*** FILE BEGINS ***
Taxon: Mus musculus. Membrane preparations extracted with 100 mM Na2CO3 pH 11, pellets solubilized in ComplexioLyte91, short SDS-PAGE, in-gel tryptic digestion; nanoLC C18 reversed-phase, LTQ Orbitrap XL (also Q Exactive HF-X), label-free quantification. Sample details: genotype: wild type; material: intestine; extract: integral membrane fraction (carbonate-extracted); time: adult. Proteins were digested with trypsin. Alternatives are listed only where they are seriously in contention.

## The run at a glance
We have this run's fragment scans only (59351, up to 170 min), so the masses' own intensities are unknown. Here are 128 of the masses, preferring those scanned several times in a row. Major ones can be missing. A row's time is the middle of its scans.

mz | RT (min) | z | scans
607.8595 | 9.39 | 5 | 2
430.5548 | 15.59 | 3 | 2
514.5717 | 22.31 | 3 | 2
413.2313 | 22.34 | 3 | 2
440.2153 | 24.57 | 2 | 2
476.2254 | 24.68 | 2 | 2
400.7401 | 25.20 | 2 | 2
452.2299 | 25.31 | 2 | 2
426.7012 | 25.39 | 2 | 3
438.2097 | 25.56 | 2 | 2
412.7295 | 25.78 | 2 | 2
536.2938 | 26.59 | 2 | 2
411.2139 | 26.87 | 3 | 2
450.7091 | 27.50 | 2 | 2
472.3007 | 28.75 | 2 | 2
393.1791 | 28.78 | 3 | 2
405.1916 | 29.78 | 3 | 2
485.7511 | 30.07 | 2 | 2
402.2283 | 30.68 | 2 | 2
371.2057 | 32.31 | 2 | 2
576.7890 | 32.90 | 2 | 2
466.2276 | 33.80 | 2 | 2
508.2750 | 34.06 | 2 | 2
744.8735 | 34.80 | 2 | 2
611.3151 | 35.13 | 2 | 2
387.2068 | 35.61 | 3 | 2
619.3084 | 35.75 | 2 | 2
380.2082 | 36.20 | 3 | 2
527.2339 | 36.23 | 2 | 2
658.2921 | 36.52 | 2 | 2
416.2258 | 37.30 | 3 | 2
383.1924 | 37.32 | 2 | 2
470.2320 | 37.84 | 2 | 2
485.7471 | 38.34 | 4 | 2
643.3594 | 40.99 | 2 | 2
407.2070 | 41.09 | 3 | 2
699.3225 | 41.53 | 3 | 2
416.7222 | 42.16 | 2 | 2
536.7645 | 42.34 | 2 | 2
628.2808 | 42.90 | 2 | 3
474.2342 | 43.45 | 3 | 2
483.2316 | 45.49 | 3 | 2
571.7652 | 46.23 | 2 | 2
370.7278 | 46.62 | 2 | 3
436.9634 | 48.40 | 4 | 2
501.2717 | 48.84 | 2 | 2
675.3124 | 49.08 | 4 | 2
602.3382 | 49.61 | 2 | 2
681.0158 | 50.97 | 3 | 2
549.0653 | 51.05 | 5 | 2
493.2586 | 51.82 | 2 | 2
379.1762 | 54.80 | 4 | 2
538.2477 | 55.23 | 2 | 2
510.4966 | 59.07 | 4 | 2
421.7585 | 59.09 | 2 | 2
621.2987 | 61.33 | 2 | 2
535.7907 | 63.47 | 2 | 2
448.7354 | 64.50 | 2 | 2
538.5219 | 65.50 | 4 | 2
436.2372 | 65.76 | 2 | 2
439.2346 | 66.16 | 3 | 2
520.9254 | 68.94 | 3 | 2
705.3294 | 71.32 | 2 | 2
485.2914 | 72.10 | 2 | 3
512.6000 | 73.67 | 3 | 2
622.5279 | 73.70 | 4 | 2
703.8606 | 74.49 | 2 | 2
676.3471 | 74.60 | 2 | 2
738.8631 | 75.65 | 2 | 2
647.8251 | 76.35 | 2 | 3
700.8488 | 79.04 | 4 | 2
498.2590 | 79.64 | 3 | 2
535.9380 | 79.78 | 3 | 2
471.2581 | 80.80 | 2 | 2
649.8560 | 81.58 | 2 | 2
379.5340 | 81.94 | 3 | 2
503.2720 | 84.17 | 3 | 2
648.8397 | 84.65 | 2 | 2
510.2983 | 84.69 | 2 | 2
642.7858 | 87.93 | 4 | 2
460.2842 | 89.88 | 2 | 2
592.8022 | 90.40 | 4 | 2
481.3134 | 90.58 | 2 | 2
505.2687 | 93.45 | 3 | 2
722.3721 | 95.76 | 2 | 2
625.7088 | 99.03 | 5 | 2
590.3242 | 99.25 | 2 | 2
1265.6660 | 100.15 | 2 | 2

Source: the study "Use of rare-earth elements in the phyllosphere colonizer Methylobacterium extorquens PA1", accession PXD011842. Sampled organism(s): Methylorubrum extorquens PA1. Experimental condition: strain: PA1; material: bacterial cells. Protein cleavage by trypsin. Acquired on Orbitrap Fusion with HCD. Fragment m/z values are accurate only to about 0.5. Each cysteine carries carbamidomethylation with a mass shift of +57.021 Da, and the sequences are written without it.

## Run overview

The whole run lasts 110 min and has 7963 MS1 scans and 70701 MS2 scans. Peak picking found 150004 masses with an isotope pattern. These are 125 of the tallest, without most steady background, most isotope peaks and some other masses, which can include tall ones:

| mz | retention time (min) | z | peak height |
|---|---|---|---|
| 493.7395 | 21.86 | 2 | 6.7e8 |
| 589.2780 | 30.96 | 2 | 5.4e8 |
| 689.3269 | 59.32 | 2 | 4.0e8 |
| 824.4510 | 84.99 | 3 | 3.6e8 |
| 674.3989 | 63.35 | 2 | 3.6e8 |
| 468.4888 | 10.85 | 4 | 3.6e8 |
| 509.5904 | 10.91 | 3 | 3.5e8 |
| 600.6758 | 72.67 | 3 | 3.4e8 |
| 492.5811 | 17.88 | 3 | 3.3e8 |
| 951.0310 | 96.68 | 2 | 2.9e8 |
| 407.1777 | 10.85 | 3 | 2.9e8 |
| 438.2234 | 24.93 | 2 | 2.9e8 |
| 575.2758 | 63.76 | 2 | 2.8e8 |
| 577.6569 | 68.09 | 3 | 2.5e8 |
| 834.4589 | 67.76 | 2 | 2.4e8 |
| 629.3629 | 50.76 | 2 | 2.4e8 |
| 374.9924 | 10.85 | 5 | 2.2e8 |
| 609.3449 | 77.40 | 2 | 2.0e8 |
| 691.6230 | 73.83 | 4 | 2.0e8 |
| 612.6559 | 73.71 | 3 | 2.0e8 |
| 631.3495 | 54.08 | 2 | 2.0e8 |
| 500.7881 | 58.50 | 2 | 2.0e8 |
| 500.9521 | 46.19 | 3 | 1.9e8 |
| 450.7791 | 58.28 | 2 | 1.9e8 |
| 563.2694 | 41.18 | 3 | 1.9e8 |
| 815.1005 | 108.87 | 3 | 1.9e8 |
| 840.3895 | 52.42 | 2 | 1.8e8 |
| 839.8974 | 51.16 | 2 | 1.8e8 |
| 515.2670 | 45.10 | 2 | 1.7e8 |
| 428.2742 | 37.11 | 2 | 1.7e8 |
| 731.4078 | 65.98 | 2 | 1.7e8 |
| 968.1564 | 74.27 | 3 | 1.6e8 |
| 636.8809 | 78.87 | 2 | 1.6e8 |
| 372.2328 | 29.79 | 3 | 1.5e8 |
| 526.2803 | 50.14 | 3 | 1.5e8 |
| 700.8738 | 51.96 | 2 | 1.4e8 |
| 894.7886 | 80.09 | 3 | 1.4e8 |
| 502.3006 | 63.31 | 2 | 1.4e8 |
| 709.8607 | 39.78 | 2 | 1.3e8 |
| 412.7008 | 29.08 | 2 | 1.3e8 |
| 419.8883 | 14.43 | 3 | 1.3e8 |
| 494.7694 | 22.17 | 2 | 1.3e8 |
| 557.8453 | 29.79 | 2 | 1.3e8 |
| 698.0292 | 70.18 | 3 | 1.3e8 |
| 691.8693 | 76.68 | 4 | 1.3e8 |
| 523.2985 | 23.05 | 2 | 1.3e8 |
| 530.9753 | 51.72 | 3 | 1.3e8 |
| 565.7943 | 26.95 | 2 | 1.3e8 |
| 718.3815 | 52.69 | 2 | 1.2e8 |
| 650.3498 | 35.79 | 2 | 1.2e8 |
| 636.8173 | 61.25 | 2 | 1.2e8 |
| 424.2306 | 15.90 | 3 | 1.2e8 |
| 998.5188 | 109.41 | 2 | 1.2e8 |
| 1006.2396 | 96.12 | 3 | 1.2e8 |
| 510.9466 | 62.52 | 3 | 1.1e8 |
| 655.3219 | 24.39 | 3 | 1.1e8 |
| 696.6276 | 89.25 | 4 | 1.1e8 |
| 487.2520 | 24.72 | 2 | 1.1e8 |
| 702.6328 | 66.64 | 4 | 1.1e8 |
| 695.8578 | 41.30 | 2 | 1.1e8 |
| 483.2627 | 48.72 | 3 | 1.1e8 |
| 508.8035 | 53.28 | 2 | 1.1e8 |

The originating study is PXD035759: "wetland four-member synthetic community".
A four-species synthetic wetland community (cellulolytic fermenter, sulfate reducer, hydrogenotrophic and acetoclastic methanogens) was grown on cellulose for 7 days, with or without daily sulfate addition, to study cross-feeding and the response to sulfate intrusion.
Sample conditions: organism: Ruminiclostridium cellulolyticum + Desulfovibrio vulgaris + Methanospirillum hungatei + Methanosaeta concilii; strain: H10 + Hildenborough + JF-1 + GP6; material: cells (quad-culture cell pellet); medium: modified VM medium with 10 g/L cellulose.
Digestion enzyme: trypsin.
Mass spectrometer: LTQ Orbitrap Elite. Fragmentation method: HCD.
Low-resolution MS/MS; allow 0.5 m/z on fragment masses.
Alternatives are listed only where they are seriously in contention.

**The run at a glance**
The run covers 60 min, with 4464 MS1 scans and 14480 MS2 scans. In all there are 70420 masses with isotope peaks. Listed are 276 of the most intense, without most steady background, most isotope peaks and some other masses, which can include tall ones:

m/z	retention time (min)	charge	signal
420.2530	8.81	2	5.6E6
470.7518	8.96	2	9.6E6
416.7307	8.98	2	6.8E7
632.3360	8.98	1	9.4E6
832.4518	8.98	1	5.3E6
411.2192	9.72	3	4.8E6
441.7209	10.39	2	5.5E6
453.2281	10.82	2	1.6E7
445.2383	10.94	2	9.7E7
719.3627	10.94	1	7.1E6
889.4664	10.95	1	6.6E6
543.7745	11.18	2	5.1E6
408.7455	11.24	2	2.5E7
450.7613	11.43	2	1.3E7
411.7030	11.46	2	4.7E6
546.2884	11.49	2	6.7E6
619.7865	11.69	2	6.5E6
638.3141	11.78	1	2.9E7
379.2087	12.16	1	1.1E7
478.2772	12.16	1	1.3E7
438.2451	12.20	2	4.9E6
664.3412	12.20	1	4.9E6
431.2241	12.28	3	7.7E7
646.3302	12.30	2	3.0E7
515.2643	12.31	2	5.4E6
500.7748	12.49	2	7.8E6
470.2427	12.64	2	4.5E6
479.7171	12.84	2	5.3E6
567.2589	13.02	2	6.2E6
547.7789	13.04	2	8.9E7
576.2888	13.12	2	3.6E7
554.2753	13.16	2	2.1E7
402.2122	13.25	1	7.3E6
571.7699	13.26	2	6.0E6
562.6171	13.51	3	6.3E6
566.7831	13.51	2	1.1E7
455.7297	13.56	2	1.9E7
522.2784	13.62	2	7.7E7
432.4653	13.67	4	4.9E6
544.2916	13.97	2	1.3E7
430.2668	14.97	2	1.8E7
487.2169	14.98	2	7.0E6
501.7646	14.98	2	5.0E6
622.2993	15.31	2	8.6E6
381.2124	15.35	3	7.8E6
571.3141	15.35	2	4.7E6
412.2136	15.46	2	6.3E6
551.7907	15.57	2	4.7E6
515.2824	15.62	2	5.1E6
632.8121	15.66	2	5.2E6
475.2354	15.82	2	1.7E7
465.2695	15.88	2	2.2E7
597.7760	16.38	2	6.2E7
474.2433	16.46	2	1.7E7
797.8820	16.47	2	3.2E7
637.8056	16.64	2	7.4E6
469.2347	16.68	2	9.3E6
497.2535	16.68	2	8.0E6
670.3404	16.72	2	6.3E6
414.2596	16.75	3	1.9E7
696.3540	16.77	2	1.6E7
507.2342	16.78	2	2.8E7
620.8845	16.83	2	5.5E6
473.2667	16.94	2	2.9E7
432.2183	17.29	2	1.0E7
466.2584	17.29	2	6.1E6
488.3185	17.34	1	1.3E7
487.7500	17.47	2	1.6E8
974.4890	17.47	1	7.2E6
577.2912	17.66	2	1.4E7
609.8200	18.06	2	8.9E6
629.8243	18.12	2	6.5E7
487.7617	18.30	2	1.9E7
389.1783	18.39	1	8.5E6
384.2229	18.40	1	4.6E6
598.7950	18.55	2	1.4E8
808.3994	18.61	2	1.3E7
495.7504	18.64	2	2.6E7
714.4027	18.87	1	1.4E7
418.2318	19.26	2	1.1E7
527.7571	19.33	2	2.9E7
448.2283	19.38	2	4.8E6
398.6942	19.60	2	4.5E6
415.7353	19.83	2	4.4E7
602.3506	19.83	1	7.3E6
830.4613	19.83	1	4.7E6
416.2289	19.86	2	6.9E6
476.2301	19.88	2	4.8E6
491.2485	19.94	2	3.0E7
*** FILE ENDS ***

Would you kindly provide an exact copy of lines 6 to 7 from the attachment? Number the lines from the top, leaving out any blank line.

430.5548 | 15.59 | 3 | 2
514.5717 | 22.31 | 3 | 2